Studies have documented that both genetic and environmental factors contribute to the risk of CVD in both children and adults (Agras & Mascola, 2005; Chen, Kennedy, Yeh, & Kools, 2005). For instance, parental weight has been found to be related to children’s weight (Danielzik, Czerwinski-Mast, Langnase, Dilba, & Muller, 2004; Vandewater & Huang, 2006). The role of acculturation is controversial. For example, a lower level of acculturation has been documented to relate to the increasing risk of obesity and CVD (Gadd, Sundquist, Johansson, & Wandell, 2005). However, other studies found that a high level of acculturation is associated with increased risk for obesity and CVD (Gordon-Larsen, Harris, Ward, & Popkin, 2003; McDonald & Kennedy, 2005). The studies by Gorden-Larsen et al. and McDonald and Kennedy measured acculturation based on birthplace of the study participants. While birthplace can be a proxy measure of acculturation, acculturation is a complex concept that includes several dimensions in a person’s experience, including language preference, food preference, and self-defined acculturation level. We explored family factors, including acculturation level, parental weight, and family history of CVD, and children’s factors, including physical activity, physical fitness, and food intake in Chinese American families in San Francisco.
Understanding factors related to the increasing risk of CVD in Chinese American children will be foundational to the development of culturally appropriate and age-specific interventions directed toward improving the physical and psychosocial well-being of Chinese American children.
A cross-sectional study was conducted to explore factors associated with an increased CVD risk (increased BP, cholesterol, LDLs, and triglycerides and decreased HDLs) and BMI in Chinese American children. The children in the study performed a simple physical fitness test and completed standardized questionnaires related to their activity level and dietary intake. The mothers completed questionnaires regarding their family history of CVD and level of acculturation.
Upon approval from the University of California–San Francisco Committee on Human Research, 8- to 10-year-old self-identified Chinese children and their mothers were invited to participate in this study. Participants were recruited from Chinese community sources and after-school programs in the San Francisco Bay area. The research assistants described the study to potential students and gave them an introduction letter and research consent form to take home to their parents. Parents who were interested in the study signed and returned the consent form, providing their names and contact information to the research team. Children provided verbal assent to participant the study. Children and parents also were informed that they could refuse participation or withdraw at any time. Data were collected between November 2004 and July 2005.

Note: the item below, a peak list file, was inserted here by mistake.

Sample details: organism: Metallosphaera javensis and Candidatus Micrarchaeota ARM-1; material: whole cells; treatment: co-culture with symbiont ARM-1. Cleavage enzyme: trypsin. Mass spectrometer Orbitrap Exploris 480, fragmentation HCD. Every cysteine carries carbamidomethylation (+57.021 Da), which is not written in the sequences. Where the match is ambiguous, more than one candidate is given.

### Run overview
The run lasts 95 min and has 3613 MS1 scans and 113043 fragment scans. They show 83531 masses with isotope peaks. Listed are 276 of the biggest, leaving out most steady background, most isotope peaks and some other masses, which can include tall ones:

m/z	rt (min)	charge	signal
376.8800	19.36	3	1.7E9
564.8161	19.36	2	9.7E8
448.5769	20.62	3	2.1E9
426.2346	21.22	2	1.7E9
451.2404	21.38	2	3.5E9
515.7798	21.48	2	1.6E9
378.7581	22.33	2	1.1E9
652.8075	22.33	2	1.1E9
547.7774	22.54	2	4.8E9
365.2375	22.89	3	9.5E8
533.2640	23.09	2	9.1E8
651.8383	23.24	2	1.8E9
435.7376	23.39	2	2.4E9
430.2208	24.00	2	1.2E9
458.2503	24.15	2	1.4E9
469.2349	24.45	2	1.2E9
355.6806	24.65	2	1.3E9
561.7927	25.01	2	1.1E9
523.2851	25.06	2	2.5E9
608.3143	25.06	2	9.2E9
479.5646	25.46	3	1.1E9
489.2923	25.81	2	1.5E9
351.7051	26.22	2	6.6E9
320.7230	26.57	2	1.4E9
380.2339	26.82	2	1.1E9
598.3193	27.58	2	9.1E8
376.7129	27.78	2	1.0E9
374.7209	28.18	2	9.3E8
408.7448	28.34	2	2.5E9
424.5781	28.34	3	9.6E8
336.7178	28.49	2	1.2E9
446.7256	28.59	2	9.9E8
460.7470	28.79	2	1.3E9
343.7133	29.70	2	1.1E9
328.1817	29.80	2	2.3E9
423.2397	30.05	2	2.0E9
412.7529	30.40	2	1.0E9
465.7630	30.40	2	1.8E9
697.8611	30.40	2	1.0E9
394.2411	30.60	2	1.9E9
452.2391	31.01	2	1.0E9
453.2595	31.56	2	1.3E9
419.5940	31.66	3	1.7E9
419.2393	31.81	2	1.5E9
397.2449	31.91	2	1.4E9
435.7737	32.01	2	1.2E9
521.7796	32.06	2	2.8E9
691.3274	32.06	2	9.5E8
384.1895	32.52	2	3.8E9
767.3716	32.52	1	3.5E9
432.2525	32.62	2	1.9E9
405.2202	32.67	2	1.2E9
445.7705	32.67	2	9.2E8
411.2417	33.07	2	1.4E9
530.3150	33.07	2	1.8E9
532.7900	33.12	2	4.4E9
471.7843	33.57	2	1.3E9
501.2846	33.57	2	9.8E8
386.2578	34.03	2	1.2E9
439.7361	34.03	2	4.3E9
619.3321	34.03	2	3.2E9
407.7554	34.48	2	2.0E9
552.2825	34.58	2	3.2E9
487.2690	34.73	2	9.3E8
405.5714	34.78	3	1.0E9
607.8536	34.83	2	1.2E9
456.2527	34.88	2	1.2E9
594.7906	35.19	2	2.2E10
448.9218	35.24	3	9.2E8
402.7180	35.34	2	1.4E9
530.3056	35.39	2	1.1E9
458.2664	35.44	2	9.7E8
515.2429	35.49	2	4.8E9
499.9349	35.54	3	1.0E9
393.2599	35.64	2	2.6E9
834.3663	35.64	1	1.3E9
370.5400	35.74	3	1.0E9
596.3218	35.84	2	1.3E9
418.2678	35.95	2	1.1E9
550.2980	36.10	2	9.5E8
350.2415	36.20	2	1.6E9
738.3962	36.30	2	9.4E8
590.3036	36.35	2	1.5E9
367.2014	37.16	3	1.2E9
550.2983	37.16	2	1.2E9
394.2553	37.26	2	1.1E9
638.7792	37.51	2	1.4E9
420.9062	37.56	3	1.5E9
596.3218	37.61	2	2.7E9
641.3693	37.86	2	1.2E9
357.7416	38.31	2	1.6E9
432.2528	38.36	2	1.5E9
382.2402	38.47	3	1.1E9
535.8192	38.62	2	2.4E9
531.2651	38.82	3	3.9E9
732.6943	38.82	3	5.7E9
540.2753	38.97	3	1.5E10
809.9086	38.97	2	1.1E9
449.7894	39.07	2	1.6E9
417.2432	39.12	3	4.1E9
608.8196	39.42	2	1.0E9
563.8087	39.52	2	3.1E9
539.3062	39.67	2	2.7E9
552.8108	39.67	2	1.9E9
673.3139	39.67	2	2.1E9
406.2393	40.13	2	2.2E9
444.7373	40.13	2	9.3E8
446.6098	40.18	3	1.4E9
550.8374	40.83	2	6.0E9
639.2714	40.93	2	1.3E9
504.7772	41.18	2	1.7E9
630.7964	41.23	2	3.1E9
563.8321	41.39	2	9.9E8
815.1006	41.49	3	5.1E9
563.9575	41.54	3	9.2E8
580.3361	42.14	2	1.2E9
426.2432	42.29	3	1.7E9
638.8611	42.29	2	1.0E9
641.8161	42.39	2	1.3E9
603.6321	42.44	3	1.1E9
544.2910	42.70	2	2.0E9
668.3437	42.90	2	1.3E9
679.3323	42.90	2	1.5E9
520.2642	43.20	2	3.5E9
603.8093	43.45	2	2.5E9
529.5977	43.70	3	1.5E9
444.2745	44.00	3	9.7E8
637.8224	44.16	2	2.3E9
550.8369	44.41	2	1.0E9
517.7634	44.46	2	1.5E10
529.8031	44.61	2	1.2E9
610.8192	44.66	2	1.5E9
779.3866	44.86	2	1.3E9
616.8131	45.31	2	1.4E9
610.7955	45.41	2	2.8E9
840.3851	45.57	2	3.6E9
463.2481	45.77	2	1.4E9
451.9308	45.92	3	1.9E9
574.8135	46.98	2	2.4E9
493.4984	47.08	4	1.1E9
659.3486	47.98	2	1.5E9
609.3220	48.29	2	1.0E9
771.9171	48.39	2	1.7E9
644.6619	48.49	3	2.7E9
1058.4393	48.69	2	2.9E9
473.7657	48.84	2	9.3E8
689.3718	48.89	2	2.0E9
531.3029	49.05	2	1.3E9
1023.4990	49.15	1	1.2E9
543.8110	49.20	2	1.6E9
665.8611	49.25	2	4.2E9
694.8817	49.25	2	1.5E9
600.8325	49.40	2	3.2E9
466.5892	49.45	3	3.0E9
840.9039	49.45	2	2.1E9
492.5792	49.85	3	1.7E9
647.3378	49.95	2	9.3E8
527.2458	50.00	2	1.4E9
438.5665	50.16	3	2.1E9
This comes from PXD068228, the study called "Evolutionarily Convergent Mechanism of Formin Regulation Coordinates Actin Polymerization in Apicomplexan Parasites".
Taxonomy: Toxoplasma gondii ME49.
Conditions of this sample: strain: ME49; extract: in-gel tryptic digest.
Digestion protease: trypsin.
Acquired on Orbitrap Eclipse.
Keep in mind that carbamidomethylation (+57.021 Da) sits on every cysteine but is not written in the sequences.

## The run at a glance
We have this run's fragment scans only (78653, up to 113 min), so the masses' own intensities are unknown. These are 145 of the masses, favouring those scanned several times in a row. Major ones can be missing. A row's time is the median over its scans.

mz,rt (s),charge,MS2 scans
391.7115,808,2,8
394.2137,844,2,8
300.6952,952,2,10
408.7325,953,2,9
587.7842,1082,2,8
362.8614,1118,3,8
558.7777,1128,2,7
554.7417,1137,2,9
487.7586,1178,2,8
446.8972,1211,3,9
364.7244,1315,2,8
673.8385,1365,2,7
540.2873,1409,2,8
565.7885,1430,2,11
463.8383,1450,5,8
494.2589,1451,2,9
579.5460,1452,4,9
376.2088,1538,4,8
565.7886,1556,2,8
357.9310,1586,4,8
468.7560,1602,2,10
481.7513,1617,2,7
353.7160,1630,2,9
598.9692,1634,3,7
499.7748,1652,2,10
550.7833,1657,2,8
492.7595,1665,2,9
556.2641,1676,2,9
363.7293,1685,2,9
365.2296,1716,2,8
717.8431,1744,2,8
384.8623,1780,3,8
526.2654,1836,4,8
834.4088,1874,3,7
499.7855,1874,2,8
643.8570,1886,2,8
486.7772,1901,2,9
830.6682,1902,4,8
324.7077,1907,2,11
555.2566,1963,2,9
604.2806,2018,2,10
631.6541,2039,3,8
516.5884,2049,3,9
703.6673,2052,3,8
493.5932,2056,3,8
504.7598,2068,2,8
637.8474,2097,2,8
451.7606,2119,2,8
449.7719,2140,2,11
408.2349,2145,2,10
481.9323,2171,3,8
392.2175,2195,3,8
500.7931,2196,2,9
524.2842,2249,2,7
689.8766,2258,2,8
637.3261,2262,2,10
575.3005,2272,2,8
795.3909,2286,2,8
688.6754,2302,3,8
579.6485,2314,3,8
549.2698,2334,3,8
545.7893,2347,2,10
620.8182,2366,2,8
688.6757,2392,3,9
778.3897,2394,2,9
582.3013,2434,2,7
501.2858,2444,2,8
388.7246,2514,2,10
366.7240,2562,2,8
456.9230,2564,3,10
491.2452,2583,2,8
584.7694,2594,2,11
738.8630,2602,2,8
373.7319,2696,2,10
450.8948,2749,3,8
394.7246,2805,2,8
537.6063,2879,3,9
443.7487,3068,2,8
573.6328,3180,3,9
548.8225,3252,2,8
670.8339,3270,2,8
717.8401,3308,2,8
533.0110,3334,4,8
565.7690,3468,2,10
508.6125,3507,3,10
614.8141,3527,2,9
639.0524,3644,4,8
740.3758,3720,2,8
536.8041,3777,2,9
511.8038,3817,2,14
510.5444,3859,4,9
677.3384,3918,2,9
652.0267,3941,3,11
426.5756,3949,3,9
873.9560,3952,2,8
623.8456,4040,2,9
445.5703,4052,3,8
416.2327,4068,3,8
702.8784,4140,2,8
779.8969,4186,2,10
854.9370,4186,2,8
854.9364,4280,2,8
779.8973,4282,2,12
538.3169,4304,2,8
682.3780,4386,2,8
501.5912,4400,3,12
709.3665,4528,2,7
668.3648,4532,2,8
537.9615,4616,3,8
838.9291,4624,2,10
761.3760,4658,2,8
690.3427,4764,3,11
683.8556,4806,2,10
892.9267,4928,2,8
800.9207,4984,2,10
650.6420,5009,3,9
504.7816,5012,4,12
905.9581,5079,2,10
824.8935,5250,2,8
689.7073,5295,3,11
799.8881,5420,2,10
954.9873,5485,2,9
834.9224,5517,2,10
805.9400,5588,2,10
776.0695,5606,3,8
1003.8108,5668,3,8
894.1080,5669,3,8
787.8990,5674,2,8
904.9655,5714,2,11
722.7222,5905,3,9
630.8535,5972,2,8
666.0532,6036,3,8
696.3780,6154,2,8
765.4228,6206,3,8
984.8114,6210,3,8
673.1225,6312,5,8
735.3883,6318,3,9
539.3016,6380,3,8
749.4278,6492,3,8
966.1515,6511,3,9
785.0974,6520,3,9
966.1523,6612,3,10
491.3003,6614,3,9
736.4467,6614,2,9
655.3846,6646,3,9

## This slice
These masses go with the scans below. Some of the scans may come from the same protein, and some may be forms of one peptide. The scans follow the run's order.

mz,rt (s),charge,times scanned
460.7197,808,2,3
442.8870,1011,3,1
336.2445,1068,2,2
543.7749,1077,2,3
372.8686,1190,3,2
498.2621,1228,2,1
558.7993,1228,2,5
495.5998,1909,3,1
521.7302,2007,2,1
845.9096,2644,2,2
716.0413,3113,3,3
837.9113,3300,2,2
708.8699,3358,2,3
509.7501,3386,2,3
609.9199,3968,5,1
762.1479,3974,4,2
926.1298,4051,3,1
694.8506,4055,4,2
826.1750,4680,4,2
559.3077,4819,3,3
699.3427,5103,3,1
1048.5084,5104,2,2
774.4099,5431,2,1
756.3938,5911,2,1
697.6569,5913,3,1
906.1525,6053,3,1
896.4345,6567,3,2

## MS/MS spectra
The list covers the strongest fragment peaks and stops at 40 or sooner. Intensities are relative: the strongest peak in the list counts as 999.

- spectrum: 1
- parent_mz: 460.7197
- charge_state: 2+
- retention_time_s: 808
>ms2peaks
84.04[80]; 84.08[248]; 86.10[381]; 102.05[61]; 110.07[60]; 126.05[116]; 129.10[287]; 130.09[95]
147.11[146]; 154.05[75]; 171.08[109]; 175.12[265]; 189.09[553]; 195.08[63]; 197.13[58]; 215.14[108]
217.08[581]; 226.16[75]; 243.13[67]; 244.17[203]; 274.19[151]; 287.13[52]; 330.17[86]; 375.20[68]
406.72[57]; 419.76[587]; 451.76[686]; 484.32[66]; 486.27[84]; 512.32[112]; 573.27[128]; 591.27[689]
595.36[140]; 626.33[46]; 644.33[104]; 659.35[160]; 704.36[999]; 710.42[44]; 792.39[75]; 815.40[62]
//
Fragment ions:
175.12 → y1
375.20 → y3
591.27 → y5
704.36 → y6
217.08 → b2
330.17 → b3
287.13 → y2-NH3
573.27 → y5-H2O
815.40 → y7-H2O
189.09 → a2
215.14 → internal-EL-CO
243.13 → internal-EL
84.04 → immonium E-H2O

Sixty-five children and their mothers participated in this study. Mothers were asked to provide information about the child’s father. Nearly half (49% [n = 32]) of the children were boys. Thirty-five children agreed to provide blood samples for analysis. The mean age of the child was 8.8 years (SD = .5). The mean ages of mother and father were 38.9 years (SD = 6.9) and 43.7 years (SD = 6.3) respectively, and mean years of education were 13.7 (SD = 5.1) and 15.2 (SD = 5.5), respectively.
The procedure for this study entailed administering questionnaires and taking several physiological measurements. The children and their mothers completed all questionnaires at home and returned them in sealed envelopes within 2 weeks of recruitment into the study. Questionnaires for mothers were translated into Chinese and demonstrated adequate validity and reliability. Children completed questionnaires in English.
The Family Information 12-item parent questionnaire includes parent(s)’ and children’s ages, parents’ weight and height, parents’ occupation(s), family income, and parents’ levels of education. Parents also were asked if a physician had diagnosed them, their siblings, their mothers, or their fathers with hypertension, stroke, hyperlipidemia, atherosclerosis, or diabetes. The questionnaire was written at a third-grade reading level and took approximately 5 minutes to complete. Parental BMIs were calculated based on self-report weight and height.